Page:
Monday, May 23, 2011

NY Times Super-Bad On Mitch Daniels

I've never been a big fan of the New York Times, but the Jeff Zelenzy/Jim Rutenberg "story" on the Mitch Daniels decision not to run for the Republican nomination is a particularly poor example of political journalism.

The biggest weakness of the article is that it conveys an impression that the Republican primary field is just about set with Mitt Romney, Tim Pawlenty, and Jon Huntsman.

“The field is largely now settled, and Republican activists and donors will begin increasingly choosing between those who are declared,” said Ed Gillespie, a former chairman of the Republican National Committee and an adviser to President George W. Bush. “The process will accelerate now.”

That's just idiotic.

For anybody interested in reality, there are two big stories with the Republican primary field. Most importantly, establishment conservative manipulators failed again to come up with a candidate who can credibly unify the business establishment, neo-cons, and the religious right. George W. Bush was a nearly perfect prop for the Republican establishment in 2000. Relatively new to politics, Bush was a fresh-faced politician who could campaign as a "compassionate conservative" for general election voters but also be absolutely orthodox and willing to aggressively attack the Democrats.

No doubt Karl Rove, Ed Rollins, and Whit Ayers are still pining for those days.

But the conservative establishment couldn't come up with another version of George W for 2008. The manipulators have a dual problem. They've found it extremely difficult to find any body who combines conservative orthodoxy with the ability to make that orthodoxy new and exciting. In 2008, neither of the two major candidates were orthodox conservatives. John McCain was a lone wolf who couldn't stand business conservatives, neo-cons, or the religious right. Sure, he was a popular guy who could tack right for the primaries, but he couldn't galvanize the Republican Party for the campaign. Also outside the establishment, Mitt Romney tried to fake orthodoxy but couldn't do so in a credible manner. The Great White Hope of the conservative establishment, Fred Thompson, lost traction because he wasn't willing to campaign.

The establishment types haven't been able to find a Great White Hope for 2012 either. For one reason or another, potential candidates like Gen. David Petraeus, Bobby Jindal, Charlie Crist, and Chris Christie didn't pan out. Fox News boss Roger Ailes even made a big play to get Christie to run. So they started fantasizing over secondary figures like the non-charismatic Mitch Daniels, budget guru Paul Ryan, and former Tea Party favorite Marco Rubio, but they really didn't want to run.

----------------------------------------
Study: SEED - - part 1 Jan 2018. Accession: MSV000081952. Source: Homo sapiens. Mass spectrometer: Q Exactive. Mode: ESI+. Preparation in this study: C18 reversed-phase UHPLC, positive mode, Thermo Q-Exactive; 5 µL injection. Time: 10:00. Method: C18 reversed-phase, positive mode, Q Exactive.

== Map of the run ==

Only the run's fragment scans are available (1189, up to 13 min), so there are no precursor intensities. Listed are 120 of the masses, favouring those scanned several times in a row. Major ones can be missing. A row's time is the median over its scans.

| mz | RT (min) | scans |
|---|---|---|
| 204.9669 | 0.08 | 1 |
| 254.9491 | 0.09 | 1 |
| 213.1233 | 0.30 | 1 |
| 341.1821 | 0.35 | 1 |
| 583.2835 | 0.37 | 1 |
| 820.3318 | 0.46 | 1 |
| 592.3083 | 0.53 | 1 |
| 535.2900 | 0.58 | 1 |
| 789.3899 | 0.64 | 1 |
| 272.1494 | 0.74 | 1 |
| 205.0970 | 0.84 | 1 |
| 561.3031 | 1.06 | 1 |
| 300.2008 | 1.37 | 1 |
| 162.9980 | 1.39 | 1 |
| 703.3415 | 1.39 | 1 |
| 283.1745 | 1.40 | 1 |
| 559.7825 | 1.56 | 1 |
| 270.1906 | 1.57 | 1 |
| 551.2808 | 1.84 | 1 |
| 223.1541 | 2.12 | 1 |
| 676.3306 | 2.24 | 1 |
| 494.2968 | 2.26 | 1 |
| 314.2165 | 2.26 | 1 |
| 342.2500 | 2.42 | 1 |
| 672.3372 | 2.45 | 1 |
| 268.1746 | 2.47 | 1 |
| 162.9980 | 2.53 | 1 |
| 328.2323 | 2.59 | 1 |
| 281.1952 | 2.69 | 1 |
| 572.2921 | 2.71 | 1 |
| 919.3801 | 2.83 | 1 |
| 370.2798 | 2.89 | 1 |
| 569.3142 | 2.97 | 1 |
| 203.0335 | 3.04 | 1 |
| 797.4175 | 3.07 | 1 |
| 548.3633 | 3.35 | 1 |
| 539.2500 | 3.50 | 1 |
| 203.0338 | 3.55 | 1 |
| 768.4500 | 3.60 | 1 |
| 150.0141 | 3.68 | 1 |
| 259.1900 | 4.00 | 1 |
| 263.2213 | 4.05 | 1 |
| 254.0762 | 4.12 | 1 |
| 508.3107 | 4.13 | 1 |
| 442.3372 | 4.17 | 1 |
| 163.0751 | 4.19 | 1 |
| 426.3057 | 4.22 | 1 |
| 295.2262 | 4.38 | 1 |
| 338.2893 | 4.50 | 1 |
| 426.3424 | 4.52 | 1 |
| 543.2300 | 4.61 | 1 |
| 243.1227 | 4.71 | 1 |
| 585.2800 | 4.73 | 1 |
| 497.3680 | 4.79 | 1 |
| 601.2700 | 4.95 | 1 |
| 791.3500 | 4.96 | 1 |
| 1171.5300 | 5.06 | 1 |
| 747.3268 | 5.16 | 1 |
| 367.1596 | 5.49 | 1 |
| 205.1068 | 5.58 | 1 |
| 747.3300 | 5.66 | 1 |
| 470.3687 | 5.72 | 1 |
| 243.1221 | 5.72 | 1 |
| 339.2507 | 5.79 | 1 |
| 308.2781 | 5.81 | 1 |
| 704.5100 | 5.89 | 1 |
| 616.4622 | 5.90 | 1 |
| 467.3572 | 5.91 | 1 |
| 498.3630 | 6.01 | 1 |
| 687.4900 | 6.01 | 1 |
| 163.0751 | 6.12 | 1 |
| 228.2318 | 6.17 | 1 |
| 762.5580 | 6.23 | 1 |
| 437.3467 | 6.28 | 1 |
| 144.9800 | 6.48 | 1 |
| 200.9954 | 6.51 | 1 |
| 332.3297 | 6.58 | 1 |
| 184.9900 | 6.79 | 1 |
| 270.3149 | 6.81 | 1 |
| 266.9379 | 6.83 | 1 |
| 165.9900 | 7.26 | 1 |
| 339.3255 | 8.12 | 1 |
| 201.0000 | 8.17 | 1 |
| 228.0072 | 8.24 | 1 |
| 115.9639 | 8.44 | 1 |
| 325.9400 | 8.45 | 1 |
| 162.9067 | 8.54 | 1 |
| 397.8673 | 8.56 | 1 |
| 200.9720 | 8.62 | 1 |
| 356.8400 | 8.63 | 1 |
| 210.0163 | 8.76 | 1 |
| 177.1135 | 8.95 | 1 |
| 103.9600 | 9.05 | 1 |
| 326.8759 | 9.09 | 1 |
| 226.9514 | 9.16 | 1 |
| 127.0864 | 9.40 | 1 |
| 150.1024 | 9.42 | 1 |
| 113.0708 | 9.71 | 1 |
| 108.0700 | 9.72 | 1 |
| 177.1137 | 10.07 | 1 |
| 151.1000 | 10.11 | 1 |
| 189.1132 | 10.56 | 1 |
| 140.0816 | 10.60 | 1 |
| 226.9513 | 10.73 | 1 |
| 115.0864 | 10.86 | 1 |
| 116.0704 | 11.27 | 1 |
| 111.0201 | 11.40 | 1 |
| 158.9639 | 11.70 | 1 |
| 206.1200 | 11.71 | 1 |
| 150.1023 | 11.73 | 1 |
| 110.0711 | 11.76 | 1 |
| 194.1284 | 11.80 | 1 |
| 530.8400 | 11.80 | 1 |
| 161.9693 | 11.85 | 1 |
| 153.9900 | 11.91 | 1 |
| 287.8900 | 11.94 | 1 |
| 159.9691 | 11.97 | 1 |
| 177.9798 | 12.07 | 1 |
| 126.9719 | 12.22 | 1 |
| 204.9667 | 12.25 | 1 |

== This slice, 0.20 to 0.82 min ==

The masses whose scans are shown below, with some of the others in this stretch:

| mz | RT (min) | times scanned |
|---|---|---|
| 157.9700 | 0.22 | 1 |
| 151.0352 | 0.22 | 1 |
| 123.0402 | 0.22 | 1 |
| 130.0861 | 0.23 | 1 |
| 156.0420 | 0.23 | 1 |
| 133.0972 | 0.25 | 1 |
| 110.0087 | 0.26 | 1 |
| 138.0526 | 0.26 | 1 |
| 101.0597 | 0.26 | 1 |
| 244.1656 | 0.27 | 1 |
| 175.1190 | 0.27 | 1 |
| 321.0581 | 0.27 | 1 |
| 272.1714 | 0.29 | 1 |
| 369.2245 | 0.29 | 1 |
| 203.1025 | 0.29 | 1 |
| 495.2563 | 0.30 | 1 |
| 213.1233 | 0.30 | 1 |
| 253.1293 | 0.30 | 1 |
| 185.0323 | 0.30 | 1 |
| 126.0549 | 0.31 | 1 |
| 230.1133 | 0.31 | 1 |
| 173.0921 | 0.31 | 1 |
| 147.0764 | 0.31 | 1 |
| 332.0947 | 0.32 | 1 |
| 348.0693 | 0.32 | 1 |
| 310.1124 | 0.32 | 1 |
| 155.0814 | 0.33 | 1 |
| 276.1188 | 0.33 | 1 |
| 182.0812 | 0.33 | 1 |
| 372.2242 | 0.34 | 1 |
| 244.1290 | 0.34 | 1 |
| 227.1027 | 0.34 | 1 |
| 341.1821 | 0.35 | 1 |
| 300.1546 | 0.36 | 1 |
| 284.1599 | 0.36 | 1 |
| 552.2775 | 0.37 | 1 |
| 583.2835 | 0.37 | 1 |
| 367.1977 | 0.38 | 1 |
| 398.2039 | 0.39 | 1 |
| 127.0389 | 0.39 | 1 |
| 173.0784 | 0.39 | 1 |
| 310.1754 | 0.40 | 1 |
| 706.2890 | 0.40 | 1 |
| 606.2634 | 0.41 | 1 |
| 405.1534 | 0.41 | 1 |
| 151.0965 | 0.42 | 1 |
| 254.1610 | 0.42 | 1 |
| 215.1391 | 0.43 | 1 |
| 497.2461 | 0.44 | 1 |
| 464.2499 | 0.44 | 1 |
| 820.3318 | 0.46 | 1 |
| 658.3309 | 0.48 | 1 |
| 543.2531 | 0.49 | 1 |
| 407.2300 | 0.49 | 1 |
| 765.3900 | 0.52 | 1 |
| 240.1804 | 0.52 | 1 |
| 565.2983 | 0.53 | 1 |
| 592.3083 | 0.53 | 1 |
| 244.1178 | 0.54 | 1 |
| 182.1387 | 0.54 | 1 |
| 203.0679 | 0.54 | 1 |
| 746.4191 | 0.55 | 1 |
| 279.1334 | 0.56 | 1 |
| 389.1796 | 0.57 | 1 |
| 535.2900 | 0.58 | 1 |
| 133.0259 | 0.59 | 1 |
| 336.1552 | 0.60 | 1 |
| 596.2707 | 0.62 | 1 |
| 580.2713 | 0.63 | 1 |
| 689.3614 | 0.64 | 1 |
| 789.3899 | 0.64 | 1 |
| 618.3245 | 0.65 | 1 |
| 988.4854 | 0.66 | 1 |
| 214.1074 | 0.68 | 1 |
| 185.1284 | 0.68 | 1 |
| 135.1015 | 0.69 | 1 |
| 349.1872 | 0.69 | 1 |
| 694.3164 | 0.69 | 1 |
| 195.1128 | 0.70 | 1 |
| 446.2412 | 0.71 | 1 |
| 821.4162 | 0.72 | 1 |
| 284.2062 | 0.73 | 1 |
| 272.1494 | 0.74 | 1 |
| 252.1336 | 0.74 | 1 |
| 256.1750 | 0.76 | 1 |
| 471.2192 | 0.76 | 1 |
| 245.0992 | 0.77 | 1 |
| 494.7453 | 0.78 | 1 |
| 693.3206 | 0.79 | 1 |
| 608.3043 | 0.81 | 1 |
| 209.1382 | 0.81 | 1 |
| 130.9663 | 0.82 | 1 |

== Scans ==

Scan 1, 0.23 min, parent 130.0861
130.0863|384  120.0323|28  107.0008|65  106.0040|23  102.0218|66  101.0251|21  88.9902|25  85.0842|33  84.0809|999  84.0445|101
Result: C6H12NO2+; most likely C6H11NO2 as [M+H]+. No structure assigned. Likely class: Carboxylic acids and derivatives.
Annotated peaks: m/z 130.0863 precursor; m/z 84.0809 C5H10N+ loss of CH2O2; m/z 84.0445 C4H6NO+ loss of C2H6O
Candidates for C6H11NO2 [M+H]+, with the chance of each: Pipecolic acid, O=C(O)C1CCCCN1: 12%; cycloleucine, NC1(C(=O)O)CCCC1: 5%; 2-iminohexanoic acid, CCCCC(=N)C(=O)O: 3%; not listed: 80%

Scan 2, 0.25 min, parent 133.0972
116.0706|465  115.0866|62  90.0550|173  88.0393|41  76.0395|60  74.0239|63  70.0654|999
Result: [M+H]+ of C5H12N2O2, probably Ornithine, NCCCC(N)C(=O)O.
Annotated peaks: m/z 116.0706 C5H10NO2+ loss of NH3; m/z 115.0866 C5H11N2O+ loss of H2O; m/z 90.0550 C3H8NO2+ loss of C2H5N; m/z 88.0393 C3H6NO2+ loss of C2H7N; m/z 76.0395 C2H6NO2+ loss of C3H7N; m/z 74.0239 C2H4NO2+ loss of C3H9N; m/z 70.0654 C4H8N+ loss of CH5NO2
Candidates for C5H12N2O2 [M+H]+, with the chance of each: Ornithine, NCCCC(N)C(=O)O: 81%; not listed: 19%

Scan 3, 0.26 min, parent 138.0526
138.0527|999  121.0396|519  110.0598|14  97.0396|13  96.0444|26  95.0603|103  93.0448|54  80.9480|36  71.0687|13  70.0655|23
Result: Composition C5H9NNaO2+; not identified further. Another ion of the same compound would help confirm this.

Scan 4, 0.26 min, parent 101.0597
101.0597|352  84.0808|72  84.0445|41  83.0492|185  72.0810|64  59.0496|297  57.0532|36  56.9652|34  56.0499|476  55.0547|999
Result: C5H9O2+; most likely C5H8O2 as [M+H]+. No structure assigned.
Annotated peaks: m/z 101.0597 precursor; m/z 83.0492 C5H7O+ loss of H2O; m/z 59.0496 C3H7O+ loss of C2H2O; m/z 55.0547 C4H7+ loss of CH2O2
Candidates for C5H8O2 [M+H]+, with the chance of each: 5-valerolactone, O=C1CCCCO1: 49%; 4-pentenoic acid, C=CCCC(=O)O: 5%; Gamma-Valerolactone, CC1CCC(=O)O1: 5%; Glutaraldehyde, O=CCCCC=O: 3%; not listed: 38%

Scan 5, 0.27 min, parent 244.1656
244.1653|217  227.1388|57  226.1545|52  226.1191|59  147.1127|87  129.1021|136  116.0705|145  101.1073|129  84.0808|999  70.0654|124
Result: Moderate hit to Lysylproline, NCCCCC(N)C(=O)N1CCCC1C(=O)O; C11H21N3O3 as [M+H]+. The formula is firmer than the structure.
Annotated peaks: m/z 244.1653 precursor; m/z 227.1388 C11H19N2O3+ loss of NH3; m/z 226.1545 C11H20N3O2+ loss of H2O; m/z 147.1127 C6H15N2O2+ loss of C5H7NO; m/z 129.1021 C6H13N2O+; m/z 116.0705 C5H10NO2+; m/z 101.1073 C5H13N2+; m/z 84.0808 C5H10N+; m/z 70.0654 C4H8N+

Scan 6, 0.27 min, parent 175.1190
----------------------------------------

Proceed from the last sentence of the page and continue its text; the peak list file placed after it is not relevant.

I imagine they're will probably be one more push to get Christie to run.

As a result, the conservative establishment is stuck with Mitt Romney as their best hope. At best, Tim Pawlenty and Jon Huntsman can only provide token competition for Romney. However, Romney just isn't strong enough to be the establishment standard bearer. He looks like a sure loser to Obama in the general election. Even worse, he might lose to somebody from the Religious Right/Tea Party faction and thus threaten Establishment control of the GOP.

And that's the second big story for the GOP, the emergence of a religious right/Tea Party faction that is a real threat to the conservative establishment. The problem for the Religious Right/Tea Party is that they haven't come up with a viable candidate either. At one point, the Religious Right/Tea Party looked like it was one step ahead of the Establishment because it appeared that Sarah Palin was going to be a charismatic standard bearer. But Palin was over-exposed in 2009, stumbled badly in her response to the Tucson shooting of Rep. Gabby Giffords and proved to be vulnerable to criticism and thin-skinned. Right now, Sarah Palin is all question marks and no answers.

Unfortunately for the right, the Religious Right/Tea Party doesn't have a viable alternative to Mitt Romney any more than the Establishment. Mike Huckabee was a possibility but he didn't like the Tea Party and didn't want to run. Michele Bachmann could unify everybody in the Religious Right and Tea Party factions, but is probably too green to beat Mitt Romney. People like Rick Santorum and Herman Cain are too marginal to make much impact.

The major question for the Republicans at this point is whether Sarah Palin is going to run and whether she would be a strong enough figure to threaten Establishment control of the Republican Party is she does run.

Not having come up with a viable candidate for two election cycles in a row, the conservative Establishment is in danger of losing control of the Republican Party.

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